Hesperogavialis is an extinct genus of gryposuchine gavialid. Fossils have been found from Venezuela and Brazil that date back to the Middle to Late Miocene. Although Hesperogavialis is one of the best known gavialoids from South America, the posterior portion of the skull is still unknown, making any attempts at classification within the family somewhat more difficult than other gavialoids in which much of the skull is present. The genus possibly comprises three species. The type species, H. cruxenti, has been found in the Urumaco Formation in Venezuela. A second possible species, named H. bocquentini, has been described from the Solimões Formation in Acre, Brazil and can be distinguished from H. cruxenti by the asymmetry seen in the anterior portion of the nasals and the small distance between alveoli. A third species can be recognized from the same locality in Acre, although a formal name has yet to be given to it.
Kentisuchus is an extinct genus of tomistomine crocodylian. It is considered one of the most basal members of the subfamily. Fossils have been found from England and France that date back to the early Eocene. The genus has also been recorded from Ukraine, but it unclear whether specimens from Ukraine are referable to Kentisuchus.
Thoracosaurus is an extinct genus of eusuchian crocodylomorph which existed during the Late Cretaceous and early Paleocene. The animal is usually regarded as a gavialoid crocodilian, though the phylogenetic study published by Lee & Yates (2018) suggests that it might have been a non-crocodylian eusuchian. The genus contains the species Thoracosaurus neocesariensis in North America and what is either Thoracosaurus isorhynchus or T. macrorhynchus; a recent review argues that T. macrorhynchus is a junior synonym of T. isorhynchus, but it is unclear whether the type of T. isorhynchus allows differentiation of European and North American Thoracosaurus; if not, then T. isorhynchus would be a nomen dubium. A number of species have been referred to this genus, but most are dubious.
Piscogavialis is an extinct genus of gryposuchine gavialid crocodylian. The only species yet known is P. jugaliperforatus. Fossils of Piscogavialis have been found from the Mio-Pliocene Pisco Formation of the Sacaco Basin in southern Peru in 1998. It is the first reptile known from the formation, which is otherwise notable for its high diversity of fossil vertebrates.
Prodiplocynodon is an extinct genus of basal crocodyloid crocodylian. It is the only crocodyloid known from the Cretaceous and existed during the Maastrichtian stage. The only species of Prodiplocynodon is the type species P. langi from the Lance Formation of Wyoming, known only from a single holotype skull lacking the lower jaw.
Siquisiquesuchus is an extinct genus of gavialoid crocodilian. It is known from cranial remains and a few postcranial bones found in Miocene-age rocks of the Castillo Formation in northwestern Venezuela.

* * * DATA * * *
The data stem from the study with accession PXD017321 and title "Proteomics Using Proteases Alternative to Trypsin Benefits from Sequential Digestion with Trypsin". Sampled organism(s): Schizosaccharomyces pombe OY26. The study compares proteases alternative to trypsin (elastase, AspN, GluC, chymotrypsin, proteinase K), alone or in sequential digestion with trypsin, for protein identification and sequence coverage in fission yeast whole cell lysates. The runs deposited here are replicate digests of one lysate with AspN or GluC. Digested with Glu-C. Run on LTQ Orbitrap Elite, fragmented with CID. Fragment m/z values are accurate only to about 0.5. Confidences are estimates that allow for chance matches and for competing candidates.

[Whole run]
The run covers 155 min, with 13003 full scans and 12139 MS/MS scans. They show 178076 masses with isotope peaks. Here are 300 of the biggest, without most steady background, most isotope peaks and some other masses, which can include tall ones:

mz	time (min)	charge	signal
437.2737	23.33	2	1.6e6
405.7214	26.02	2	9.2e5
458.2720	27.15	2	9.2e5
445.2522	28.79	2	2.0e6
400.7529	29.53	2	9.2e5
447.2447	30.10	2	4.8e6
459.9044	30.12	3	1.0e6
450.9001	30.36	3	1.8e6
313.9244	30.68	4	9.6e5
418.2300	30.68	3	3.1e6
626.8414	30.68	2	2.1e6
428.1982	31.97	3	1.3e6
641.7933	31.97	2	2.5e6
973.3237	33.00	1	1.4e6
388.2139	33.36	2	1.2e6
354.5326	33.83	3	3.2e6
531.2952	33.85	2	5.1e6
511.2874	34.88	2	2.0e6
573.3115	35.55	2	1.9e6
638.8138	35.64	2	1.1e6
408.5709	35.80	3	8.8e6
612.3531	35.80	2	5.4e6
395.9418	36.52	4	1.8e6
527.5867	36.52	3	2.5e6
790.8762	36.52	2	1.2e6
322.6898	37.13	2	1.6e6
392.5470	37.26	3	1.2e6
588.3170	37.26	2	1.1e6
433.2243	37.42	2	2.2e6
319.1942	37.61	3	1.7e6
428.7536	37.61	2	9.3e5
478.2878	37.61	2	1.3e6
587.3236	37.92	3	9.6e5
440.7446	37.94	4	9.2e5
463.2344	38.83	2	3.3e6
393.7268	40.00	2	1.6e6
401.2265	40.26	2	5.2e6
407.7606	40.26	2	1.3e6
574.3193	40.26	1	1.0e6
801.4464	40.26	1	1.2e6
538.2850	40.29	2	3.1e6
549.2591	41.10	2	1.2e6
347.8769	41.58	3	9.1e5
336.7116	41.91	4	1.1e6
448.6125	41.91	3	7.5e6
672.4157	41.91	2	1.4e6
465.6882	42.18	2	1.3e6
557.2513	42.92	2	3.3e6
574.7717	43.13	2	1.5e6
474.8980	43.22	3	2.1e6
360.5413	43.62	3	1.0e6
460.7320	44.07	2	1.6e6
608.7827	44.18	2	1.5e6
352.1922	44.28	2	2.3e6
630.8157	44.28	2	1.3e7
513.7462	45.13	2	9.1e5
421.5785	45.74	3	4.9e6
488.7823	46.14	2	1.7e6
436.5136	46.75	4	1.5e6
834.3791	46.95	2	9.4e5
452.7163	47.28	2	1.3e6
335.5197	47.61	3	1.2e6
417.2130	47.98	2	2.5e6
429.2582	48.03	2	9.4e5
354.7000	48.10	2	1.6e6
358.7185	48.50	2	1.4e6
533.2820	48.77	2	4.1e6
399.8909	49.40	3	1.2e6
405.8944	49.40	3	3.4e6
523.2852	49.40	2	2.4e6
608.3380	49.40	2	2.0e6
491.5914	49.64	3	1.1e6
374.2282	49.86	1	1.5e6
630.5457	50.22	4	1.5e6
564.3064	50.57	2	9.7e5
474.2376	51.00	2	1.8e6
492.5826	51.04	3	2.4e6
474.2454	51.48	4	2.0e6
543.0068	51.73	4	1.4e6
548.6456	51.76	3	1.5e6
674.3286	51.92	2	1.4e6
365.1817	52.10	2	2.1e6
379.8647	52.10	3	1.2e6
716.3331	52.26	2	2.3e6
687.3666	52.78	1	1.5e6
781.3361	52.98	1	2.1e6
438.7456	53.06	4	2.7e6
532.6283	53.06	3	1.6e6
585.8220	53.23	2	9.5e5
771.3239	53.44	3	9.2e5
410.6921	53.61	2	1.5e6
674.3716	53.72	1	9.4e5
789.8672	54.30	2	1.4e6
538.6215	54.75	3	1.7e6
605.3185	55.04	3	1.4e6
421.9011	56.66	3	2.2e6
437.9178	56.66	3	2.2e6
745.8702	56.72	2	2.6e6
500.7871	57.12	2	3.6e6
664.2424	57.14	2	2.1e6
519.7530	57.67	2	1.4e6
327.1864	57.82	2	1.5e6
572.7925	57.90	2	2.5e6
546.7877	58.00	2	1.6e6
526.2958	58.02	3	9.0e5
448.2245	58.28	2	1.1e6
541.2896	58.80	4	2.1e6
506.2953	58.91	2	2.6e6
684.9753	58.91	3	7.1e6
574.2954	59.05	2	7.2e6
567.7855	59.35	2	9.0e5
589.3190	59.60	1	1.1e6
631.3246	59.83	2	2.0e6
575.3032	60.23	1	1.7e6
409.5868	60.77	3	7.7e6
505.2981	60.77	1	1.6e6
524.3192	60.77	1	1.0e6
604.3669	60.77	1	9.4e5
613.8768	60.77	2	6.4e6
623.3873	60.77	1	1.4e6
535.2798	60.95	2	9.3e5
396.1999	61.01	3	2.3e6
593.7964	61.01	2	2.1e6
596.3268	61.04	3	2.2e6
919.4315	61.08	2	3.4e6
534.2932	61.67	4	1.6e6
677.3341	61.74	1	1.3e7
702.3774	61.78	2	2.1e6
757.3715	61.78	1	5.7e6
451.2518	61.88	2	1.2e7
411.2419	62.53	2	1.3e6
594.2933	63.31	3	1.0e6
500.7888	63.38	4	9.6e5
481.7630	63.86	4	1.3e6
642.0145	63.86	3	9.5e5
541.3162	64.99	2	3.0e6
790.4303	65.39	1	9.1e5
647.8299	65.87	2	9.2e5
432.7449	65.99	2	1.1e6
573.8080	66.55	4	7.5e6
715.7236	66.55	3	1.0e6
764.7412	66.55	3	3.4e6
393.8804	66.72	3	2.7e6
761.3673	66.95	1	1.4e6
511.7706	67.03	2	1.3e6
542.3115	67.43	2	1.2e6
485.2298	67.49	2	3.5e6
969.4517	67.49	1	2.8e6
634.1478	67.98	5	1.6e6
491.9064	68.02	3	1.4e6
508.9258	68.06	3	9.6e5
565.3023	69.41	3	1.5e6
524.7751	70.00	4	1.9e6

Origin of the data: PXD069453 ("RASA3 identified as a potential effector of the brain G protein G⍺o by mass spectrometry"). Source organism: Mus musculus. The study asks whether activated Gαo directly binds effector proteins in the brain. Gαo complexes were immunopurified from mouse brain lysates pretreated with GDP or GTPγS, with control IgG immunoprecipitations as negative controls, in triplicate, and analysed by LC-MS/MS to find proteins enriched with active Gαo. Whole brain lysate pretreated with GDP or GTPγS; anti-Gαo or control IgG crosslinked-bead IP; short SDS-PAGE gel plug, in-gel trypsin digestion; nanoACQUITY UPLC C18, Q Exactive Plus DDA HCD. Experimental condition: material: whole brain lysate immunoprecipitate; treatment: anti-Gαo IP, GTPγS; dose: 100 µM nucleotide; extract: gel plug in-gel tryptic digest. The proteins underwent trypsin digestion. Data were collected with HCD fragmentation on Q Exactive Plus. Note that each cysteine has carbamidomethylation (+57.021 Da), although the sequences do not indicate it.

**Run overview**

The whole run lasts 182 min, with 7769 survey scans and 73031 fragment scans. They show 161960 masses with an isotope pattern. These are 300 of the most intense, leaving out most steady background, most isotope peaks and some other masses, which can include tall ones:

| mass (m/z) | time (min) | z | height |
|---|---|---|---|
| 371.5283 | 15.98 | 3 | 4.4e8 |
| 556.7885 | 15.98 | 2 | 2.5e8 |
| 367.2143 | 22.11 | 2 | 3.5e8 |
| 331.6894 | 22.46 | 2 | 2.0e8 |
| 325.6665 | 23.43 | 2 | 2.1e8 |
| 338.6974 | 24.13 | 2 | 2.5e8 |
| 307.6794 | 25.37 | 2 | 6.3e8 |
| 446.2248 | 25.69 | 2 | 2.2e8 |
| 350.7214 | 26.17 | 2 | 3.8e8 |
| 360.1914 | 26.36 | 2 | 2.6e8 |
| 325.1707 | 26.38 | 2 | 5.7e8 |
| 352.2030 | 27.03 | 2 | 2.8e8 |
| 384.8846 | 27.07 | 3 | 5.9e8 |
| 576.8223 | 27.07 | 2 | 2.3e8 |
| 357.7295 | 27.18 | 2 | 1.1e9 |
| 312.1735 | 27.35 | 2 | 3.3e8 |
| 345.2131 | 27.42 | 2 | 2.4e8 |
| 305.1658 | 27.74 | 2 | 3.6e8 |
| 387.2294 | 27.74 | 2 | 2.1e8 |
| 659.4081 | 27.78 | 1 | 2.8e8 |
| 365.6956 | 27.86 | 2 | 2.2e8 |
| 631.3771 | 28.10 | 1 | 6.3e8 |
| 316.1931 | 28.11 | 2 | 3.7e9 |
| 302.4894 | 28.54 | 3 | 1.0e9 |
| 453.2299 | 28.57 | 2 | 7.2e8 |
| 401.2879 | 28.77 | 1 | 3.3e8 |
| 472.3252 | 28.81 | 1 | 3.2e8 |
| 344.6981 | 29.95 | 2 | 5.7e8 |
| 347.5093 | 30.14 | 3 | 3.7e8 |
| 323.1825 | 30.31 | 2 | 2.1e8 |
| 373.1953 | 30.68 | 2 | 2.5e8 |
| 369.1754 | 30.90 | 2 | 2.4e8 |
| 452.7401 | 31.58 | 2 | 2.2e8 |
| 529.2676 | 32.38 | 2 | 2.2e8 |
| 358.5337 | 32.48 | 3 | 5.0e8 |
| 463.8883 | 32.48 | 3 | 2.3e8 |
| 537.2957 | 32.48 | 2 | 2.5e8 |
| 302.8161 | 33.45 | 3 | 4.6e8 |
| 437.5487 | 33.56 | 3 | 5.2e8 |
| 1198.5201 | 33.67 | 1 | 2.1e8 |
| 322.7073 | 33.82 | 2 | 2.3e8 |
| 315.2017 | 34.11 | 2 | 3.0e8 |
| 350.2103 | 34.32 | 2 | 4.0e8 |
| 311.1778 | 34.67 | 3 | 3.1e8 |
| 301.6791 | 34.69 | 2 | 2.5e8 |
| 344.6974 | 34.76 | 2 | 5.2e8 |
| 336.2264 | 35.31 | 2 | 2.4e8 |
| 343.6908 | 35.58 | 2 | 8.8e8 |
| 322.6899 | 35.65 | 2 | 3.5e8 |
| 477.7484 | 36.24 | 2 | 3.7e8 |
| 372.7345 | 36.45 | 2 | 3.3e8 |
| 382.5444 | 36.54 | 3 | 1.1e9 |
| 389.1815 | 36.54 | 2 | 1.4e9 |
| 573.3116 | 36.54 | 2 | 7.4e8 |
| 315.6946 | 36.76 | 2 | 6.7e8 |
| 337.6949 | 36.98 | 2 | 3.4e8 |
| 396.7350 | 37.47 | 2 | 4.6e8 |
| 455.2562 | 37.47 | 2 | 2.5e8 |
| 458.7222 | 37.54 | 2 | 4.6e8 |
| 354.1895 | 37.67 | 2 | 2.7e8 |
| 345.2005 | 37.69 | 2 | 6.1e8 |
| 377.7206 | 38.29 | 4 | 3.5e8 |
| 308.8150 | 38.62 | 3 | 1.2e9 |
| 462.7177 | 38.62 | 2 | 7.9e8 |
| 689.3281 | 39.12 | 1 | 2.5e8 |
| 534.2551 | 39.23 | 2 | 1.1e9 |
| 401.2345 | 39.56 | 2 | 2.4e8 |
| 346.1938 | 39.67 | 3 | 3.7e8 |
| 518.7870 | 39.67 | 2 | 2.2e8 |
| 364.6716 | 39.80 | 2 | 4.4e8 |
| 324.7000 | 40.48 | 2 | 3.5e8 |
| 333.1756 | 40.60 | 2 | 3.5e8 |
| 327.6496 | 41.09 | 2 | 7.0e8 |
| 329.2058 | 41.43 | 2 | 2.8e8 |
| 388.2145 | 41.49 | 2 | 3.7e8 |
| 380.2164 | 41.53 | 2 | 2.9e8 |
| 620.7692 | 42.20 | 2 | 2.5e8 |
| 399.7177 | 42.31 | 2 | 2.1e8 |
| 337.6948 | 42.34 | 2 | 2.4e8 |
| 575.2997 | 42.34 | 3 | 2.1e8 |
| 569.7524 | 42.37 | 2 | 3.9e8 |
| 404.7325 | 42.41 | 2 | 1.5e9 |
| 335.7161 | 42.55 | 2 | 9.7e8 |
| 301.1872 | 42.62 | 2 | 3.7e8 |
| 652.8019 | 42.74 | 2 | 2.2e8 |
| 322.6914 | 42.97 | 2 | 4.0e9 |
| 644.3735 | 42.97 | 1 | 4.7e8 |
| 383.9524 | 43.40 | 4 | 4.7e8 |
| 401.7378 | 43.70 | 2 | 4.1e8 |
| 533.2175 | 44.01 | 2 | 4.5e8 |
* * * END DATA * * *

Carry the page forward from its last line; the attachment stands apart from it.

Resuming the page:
Procerosuchus is an extinct genus of loricatan archosaur. Fossils have been collected from the Late Triassic Santa Maria Formation in Geopark of Paleorrota, Rio Grande do Sul, Brazil, which is Carnian in age. The genus was first described by the German paleontologist Friedrich von Huene in 1942.
Gryposuchinae is an extinct subfamily of gavialid crocodylians. Gryposuchines lived mainly in the Miocene of South America. However, "Ikanogavialis" papuensis may have survived more recently, into the Late Pleistocene/Holocene. Most were long-snouted coastal forms. The group was named in 2007 and includes genera such as Gryposuchus and Aktiogavialis.
Nothrotheriidae is a family of extinct ground sloths that lived from approximately 11.6 mya—11,000 years ago, existing for approximately. Previously placed within the tribe Nothrotheriini or subfamily Nothrotheriinae within Megatheriidae, they are now usually placed in their own family, Nothrotheriidae. Nothrotheriids appeared in the Tortonian, some 11.6 million years ago, in South America. The group includes the comparatively slightly built Nothrotheriops, which reached a length of about 2.75 metres (9.0 ft). While nothrotheriids were small compared to some of their megatheriid relatives, their claws provided an effective defense against predators, like those of larger anteaters today.
This timeline of hadrosaur research is a chronological listing of events in the history of paleontology focused on the hadrosauroids, a group of herbivorous ornithopod dinosaurs popularly known as the duck-billed dinosaurs. Scientific research on hadrosaurs began in the 1850s, when Joseph Leidy described the genera Thespesius and Trachodon based on scrappy fossils discovered in the western United States. Just two years later he published a description of the much better-preserved remains of an animal from New Jersey that he named Hadrosaurus.